Automotive simulation company, VI-grade, has introduced a scheme that allows customers to flexibly configure and upgrade their driving simulators over time. Previously, customers needed to decide up-front exactly what capabilities and performance they expected to need in their driving simulator and budget accordingly – now they can start with a full cockpit static simulator and upgrade as needed. Diego Minen, VI-grade’s CTO, says the offer addresses “an unmet market need”.
The upgrades are facilitated by a hexapod-only motion platform, the DiM50, that compatible with the upper stage of VI-grade’s existing DiM150 and DiM250 simulators.
The DiM50 is an entry-level dynamic simulator suitable for performing ride and ADAS simulation, and basic handling manoeuvres, with a higher degree of realism than static simulators and a competitive price point. The DiM50 shares the same hexapod architecture already featured in VI-grade’s DiM150 and DiM250 dynamic simulator models, and can be upgraded to a 9 degrees of freedom (9DoF) DiM150 or DiM250 model through the addition of a baseframe and three planar motion actuators. Thus the DiM50 can be used for a wide array of automotive applications ranging from ride & comfort, basic vehicle dynamics and control system design, up to HMI/ADAS applications and driver training in motorsports.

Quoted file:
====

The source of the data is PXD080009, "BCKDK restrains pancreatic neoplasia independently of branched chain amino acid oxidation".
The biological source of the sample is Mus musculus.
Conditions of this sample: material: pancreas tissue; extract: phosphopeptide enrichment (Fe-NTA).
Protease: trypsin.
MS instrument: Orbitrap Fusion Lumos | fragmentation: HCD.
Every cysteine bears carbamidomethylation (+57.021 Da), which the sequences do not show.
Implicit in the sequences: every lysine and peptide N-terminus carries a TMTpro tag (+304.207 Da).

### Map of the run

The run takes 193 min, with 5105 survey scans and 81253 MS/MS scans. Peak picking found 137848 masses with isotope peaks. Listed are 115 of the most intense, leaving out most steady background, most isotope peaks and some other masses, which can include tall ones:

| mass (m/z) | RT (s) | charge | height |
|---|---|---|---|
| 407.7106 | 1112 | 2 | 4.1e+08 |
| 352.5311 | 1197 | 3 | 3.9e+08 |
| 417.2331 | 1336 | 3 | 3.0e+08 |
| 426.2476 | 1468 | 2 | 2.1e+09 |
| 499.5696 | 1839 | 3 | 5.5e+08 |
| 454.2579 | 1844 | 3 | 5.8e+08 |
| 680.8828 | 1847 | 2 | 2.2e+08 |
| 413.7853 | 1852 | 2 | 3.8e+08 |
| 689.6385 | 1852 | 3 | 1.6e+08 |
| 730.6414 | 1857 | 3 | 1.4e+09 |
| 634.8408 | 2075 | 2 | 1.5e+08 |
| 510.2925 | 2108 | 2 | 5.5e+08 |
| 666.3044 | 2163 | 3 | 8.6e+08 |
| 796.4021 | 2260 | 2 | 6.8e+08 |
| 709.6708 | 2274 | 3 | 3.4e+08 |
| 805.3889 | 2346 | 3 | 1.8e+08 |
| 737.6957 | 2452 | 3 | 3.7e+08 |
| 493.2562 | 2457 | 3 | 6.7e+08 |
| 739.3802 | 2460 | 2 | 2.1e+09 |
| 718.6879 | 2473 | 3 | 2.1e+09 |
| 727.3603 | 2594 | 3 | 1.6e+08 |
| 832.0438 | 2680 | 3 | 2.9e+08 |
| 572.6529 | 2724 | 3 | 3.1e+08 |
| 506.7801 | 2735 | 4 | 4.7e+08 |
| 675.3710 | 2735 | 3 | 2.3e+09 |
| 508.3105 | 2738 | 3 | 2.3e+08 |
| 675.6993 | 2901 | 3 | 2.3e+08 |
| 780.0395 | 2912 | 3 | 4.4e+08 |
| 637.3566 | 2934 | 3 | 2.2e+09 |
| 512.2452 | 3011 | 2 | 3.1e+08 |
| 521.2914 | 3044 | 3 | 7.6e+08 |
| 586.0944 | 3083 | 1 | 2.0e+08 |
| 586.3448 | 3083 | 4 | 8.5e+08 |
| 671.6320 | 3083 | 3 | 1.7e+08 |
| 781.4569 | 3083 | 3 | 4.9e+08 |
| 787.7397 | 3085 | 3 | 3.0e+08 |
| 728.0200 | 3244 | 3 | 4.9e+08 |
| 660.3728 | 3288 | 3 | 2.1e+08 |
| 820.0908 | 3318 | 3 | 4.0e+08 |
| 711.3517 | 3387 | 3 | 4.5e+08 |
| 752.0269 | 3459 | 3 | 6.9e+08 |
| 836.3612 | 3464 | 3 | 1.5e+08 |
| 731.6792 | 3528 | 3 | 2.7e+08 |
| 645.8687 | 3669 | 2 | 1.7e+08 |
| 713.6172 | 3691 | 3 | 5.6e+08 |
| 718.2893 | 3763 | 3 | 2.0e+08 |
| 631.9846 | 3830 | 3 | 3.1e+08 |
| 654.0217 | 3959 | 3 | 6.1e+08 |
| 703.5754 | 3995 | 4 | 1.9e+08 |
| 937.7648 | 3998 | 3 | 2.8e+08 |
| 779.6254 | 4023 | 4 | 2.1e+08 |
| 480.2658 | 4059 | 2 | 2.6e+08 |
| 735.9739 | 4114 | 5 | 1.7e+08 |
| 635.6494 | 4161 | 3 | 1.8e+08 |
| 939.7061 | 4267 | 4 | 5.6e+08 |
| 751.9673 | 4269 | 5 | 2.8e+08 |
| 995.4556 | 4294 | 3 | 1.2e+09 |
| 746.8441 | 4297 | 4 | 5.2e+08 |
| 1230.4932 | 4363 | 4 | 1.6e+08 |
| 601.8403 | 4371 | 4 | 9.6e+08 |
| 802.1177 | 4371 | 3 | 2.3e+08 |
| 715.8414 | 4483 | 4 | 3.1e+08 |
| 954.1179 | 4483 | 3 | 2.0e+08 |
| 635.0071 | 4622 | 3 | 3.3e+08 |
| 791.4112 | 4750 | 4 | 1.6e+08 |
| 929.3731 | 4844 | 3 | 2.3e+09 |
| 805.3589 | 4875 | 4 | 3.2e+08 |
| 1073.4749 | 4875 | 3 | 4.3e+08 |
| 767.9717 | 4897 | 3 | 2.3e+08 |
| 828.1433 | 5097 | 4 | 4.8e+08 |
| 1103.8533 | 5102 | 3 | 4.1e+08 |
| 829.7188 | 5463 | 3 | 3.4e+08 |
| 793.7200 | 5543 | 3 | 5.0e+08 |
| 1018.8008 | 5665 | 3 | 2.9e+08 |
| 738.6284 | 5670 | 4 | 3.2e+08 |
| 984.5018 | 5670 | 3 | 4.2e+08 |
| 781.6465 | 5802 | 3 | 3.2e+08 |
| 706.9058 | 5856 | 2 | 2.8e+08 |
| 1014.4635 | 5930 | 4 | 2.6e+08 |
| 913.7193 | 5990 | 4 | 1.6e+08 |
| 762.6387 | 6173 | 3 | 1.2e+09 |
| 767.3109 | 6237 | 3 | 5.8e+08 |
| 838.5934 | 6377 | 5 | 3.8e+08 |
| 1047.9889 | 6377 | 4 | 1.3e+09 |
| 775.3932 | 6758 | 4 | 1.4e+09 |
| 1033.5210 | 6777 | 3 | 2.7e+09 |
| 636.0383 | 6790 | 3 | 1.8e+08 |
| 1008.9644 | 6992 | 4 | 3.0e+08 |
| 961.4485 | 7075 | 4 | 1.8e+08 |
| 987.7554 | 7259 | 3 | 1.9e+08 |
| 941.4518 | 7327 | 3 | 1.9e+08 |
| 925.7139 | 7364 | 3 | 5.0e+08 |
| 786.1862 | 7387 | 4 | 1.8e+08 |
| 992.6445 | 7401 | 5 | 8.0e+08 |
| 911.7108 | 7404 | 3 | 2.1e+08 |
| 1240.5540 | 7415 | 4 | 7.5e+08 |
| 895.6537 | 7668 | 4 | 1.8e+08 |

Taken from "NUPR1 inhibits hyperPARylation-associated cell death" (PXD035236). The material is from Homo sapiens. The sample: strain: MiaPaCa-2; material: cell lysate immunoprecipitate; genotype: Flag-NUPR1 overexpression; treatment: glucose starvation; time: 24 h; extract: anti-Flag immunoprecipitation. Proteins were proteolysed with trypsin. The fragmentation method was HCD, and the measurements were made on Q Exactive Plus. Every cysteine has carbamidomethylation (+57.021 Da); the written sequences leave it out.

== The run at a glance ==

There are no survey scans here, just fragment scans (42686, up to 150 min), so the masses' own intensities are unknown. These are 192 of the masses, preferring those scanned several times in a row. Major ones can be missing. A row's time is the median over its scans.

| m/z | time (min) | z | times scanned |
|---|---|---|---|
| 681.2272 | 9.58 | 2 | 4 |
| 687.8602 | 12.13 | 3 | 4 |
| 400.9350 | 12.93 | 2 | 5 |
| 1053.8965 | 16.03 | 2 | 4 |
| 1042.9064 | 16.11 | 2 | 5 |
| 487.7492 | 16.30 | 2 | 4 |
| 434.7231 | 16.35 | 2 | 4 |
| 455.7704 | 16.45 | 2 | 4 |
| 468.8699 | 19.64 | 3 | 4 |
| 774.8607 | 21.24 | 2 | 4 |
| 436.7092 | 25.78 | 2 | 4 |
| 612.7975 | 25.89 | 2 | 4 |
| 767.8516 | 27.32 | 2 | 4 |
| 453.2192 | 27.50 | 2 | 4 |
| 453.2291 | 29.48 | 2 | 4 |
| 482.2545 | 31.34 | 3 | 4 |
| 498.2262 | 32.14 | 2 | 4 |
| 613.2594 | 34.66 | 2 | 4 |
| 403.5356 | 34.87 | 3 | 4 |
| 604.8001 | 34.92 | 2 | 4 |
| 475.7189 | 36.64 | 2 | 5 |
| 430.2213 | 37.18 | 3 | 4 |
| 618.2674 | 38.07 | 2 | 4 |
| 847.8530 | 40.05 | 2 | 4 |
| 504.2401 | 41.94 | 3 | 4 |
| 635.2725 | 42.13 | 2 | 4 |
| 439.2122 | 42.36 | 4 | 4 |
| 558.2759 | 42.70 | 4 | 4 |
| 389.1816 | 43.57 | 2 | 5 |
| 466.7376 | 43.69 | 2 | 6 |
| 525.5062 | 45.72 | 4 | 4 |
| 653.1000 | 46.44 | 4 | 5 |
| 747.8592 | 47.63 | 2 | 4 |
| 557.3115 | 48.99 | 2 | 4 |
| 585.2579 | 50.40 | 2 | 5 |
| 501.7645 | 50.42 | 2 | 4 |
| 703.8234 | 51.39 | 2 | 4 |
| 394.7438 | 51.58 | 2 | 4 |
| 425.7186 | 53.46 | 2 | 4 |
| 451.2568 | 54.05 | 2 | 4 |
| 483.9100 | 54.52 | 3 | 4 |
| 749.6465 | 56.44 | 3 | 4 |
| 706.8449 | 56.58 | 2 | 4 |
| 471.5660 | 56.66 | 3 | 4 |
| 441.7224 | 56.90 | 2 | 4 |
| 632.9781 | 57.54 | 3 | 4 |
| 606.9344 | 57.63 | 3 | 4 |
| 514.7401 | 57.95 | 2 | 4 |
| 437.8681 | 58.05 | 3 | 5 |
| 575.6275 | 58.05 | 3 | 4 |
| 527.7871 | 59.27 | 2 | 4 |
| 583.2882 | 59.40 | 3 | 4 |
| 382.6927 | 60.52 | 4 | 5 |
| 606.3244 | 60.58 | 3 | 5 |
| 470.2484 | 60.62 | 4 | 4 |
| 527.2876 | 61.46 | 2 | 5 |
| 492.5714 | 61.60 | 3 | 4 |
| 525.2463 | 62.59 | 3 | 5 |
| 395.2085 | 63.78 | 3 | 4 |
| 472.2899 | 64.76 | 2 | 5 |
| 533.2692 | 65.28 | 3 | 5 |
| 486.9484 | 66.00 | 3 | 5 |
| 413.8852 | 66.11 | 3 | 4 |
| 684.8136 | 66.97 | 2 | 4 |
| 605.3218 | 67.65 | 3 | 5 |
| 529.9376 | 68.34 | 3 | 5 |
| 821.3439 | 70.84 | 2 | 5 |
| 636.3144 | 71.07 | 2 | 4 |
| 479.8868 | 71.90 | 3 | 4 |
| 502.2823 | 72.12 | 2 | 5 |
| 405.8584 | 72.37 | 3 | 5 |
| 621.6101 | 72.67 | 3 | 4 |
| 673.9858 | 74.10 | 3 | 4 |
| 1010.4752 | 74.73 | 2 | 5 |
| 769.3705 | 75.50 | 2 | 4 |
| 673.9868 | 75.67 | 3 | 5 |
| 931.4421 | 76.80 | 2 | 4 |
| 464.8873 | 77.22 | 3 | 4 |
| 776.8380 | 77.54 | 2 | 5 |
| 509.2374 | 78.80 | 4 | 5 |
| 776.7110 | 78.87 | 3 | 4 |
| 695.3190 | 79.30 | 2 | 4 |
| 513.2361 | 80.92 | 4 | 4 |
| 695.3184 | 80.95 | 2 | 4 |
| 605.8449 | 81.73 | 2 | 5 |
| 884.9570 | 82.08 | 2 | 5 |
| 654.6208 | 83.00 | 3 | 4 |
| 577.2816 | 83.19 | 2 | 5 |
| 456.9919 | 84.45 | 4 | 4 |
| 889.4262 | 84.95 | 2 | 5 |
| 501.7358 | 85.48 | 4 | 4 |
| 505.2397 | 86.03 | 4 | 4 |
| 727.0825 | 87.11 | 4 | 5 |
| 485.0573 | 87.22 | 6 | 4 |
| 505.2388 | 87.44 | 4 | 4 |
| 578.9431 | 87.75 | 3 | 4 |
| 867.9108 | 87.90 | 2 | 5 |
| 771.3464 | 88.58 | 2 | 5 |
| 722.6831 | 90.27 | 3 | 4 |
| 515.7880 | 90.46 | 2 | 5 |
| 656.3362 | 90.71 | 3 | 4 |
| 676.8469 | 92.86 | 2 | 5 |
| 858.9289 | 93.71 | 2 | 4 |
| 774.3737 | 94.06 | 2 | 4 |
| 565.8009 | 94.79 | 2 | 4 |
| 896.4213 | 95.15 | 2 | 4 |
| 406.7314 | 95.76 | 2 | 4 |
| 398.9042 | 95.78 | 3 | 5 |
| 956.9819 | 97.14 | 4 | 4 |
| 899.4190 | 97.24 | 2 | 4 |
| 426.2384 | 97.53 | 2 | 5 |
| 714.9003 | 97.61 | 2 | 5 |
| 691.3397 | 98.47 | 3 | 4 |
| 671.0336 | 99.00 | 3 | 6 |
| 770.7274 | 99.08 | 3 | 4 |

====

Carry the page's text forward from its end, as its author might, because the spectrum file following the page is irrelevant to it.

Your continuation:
Features of the DiM50 include a VI-grade software stack, a proven motion platform, active components (seats, belts, brakes, etc), a hard-real-time computing platform, customisable cockpits, and a HiL-ready architecture. The DiM50 also supports third-party software components through an open environment.
“The DiM50 announcement offers our clients and the market an unprecedented opportunity to purchase a dynamic simulator with a superior degree of realism combined with a low price point. But what makes the DiM50 stand out is that it enables to preserve its investment by providing a potential upgrade path to DiM150 and DiM250,” stated Guido Bairati, VP of sales and marketing. “We believe that DiM50 presents the ideal solution in terms of compromise between performance and investment, which lends itself well to universities, research centres, suppliers and motorsport teams, as well as automotive OEMs that have already invested in bigger simulators.”